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Monkeypox cases increasing in Utah; still very low risk for most Utahns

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SALT LAKE CITY — Monkeypox is now a national public health emergency and Utah is seeing more cases. But epidemiologists stress that this infection is circulating primarily in a specific population.

The Utah Department of Health and Human Services and local health departments are working to educate and protect that population.

Since May, 43 confirmed and probable cases of monkeypox have been reported in Utah — the vast majority of those in Salt Lake County. As of Aug. 3, the state is reporting 34 cases in Salt Lake County, two cases in Davis County, four cases in Utah County, and three cases in the Weber/Morgan district.

"We are seeing a number of monkeypox cases, and they are increasing in the most recent week," said Dr. Leisha Nolen, state epidemiologist. "We're seeing more transmission, more cases."

While monkeypox is primarily infecting men who have sex with men, it can be spread to anyone with close skin-to-skin contact.

"In Utah, our cases are related to intimate contact," she said.

"Think intimate contact. Think sustained, close contact to someone who has an active monkeypox infection," said Dr. Brandon Webb, an infectious diseases physician with Intermountain Healthcare.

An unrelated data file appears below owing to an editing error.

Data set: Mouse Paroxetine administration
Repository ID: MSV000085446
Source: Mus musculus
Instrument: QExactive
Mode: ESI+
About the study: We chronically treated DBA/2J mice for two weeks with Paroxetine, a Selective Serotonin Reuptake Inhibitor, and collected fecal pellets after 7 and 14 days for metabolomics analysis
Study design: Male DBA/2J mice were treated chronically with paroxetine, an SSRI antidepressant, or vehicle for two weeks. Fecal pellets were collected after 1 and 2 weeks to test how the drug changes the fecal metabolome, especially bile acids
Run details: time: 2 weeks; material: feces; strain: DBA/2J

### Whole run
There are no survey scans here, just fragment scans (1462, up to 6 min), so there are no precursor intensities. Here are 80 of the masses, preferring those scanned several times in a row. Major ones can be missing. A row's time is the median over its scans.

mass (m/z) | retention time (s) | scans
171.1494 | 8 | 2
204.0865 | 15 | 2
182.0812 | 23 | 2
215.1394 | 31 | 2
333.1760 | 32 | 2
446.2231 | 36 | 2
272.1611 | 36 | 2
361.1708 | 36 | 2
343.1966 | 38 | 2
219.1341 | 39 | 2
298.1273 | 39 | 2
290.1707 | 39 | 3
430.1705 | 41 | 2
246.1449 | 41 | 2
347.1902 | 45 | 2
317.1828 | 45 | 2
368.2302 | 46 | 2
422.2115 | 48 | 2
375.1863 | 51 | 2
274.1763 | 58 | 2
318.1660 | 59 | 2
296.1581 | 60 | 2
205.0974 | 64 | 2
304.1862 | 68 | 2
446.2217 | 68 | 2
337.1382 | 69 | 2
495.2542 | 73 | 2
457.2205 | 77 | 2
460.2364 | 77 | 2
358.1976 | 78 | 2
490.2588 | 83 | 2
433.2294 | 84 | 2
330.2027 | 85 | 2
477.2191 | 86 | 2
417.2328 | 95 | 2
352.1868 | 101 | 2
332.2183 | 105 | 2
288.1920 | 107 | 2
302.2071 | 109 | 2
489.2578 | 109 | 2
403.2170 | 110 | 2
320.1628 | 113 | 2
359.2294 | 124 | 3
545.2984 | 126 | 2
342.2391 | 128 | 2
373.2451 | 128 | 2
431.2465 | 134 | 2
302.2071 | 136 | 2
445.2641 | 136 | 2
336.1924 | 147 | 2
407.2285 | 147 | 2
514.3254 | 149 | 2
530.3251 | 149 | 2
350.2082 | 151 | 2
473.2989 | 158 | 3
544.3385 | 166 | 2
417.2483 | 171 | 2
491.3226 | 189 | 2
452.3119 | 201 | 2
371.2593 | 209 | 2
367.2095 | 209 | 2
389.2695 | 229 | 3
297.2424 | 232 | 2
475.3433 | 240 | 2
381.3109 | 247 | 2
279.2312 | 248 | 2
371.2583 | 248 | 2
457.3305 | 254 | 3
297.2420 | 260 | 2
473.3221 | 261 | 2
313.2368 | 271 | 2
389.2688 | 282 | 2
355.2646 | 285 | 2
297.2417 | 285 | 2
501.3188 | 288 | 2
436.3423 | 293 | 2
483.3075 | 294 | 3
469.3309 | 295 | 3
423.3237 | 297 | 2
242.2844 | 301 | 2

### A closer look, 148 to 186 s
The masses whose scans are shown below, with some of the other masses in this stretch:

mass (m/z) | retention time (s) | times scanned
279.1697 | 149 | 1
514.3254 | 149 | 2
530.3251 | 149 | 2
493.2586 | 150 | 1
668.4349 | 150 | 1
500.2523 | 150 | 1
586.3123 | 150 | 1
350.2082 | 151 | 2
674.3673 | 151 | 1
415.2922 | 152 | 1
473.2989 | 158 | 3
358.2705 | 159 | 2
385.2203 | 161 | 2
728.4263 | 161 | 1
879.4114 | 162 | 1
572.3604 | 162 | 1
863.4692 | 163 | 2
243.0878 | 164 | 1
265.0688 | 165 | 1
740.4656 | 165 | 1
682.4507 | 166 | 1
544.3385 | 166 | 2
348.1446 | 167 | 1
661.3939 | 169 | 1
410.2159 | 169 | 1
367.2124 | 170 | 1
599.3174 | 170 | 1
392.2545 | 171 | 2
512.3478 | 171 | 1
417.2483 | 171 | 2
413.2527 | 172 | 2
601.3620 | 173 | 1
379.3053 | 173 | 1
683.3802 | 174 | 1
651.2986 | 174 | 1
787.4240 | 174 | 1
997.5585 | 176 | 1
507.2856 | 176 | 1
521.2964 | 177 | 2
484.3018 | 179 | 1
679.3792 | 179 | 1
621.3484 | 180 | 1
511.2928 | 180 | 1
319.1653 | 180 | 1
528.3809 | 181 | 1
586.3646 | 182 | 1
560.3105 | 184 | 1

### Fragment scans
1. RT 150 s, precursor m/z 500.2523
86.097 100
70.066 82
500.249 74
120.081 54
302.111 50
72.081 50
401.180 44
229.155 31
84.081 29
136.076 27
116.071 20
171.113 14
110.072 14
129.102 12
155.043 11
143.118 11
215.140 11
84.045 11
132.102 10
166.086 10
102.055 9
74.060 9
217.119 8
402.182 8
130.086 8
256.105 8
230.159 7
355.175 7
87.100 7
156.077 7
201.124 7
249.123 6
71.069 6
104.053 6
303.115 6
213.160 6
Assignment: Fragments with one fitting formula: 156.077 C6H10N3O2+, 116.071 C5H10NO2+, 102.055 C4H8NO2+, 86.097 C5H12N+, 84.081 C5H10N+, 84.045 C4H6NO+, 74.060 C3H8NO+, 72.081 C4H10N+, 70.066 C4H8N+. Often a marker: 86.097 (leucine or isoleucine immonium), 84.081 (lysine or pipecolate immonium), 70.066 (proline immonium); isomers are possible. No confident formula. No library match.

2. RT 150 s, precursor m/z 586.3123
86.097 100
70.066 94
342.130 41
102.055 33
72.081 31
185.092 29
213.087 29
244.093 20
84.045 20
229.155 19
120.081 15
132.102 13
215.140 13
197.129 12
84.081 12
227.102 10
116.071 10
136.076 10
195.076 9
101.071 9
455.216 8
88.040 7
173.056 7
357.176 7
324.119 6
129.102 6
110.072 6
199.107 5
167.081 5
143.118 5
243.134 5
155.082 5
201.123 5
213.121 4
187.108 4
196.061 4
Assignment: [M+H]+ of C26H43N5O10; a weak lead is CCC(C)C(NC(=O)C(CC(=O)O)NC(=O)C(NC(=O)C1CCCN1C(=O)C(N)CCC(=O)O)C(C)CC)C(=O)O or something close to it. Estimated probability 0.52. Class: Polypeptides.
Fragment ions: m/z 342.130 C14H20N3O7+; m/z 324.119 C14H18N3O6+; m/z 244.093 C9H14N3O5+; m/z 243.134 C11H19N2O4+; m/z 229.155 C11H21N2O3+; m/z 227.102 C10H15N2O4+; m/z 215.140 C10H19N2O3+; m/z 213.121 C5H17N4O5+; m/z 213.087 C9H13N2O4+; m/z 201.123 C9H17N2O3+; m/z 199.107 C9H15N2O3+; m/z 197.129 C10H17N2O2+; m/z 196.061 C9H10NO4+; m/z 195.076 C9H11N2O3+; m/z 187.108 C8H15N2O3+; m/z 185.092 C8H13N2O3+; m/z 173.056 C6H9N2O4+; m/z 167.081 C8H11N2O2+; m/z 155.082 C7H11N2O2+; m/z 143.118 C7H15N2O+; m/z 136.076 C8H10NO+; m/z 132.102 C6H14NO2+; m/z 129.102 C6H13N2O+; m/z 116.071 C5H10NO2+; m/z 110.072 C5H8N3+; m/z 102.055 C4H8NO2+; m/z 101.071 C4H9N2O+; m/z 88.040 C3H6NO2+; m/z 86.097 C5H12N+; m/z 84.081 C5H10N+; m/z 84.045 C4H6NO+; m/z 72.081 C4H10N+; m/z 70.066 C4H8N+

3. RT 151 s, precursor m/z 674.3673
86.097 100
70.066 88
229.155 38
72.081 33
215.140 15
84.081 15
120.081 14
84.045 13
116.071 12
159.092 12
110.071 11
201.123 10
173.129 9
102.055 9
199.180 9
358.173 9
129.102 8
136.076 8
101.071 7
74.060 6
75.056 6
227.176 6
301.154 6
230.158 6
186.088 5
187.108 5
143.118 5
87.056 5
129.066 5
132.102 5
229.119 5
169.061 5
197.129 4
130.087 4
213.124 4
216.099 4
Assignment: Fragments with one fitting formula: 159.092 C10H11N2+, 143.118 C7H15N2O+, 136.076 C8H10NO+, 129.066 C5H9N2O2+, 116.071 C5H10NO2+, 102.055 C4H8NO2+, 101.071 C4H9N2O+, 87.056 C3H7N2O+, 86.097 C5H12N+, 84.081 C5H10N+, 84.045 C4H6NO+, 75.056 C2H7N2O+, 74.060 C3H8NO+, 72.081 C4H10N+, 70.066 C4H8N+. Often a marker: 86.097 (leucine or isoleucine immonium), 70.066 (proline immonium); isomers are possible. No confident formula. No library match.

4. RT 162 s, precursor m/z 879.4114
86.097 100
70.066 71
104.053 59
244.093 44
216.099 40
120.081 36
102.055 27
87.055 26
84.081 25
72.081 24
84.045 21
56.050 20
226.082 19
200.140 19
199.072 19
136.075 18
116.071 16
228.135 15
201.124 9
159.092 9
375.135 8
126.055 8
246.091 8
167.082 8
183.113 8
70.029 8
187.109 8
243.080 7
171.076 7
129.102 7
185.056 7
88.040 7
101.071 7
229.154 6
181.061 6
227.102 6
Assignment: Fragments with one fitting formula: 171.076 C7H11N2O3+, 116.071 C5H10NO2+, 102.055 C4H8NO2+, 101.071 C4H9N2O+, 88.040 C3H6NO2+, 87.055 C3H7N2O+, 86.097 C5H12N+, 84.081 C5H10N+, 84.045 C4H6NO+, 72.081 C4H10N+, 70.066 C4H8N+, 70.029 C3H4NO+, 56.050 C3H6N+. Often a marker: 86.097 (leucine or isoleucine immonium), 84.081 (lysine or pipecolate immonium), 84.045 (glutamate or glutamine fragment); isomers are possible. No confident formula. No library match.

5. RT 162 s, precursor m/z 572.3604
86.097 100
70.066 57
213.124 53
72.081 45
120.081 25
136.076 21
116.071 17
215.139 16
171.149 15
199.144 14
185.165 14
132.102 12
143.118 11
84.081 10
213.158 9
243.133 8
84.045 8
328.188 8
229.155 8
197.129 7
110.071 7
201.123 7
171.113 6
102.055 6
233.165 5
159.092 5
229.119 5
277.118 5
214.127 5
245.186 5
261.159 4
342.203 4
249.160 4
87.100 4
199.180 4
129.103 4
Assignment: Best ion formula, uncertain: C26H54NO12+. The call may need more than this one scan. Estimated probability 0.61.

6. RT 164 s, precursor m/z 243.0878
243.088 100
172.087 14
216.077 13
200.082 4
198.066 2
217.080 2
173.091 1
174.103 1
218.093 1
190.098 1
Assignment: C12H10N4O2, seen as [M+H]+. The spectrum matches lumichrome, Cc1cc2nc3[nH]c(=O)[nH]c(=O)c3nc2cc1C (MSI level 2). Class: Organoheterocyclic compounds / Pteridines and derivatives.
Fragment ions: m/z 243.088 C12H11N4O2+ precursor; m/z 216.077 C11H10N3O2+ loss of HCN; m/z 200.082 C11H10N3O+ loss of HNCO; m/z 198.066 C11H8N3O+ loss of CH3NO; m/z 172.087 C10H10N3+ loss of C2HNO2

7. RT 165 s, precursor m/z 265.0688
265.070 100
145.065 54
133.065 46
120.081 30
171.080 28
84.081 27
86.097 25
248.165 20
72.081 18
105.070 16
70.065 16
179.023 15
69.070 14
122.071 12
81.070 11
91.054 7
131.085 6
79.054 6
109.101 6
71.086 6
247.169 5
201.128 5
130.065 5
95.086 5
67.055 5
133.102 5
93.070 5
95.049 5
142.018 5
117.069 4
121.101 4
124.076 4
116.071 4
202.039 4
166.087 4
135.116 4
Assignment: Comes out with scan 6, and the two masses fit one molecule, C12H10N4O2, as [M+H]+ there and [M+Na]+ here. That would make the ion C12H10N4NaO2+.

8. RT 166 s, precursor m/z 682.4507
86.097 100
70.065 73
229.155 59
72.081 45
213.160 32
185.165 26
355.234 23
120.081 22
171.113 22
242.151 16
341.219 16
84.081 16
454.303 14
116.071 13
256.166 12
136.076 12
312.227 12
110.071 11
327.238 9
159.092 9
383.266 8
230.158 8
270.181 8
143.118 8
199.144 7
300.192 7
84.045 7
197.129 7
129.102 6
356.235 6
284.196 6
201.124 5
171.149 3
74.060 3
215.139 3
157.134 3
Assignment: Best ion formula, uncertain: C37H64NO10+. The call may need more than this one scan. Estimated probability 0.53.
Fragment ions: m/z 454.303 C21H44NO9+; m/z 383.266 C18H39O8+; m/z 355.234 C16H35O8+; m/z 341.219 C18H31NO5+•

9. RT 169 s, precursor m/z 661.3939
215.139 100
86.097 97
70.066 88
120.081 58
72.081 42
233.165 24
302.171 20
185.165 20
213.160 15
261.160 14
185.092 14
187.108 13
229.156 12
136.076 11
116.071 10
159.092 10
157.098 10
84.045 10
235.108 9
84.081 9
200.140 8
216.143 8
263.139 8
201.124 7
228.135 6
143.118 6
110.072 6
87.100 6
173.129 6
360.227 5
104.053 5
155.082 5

Nolen said local health departments are working to slow transmission within high-risk communities by identifying infections early, limiting exposures, and vaccinating people at the highest risk.

"We are all hoping that we can cut this off before it gets more widespread, and that we can keep it from being a long-term infection," she said.

"The risk of monkeypox to most people in the community is little to zero right now. It's very heavily focused on a very specific group within our community: men who have sex with men," Webb said.

Vaccine is in short supply. The U.S. Centers for Disease Control and Prevention has allocated Utah fewer than 6,300 doses over the next two months, without another allocation until October.

Webb said antiviral treatment Tecovirimat, or TPOXX, is making a difference.

"We've already started using it in Utah," he said. "We have treated multiple patients with this particular antiviral with some success."

He's optimistic that it will speed up recovery, help control pain, and resolve the rash.

"I think we've really been on top of it," Nolen said. "We've identified cases very early in the pandemic, which I think shows how well our physicians are watching, and also how well our public health departments work with those physicians."

People with symptoms of monkeypox should get tested, get evaluated by a doctor, and isolate.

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Jed Boal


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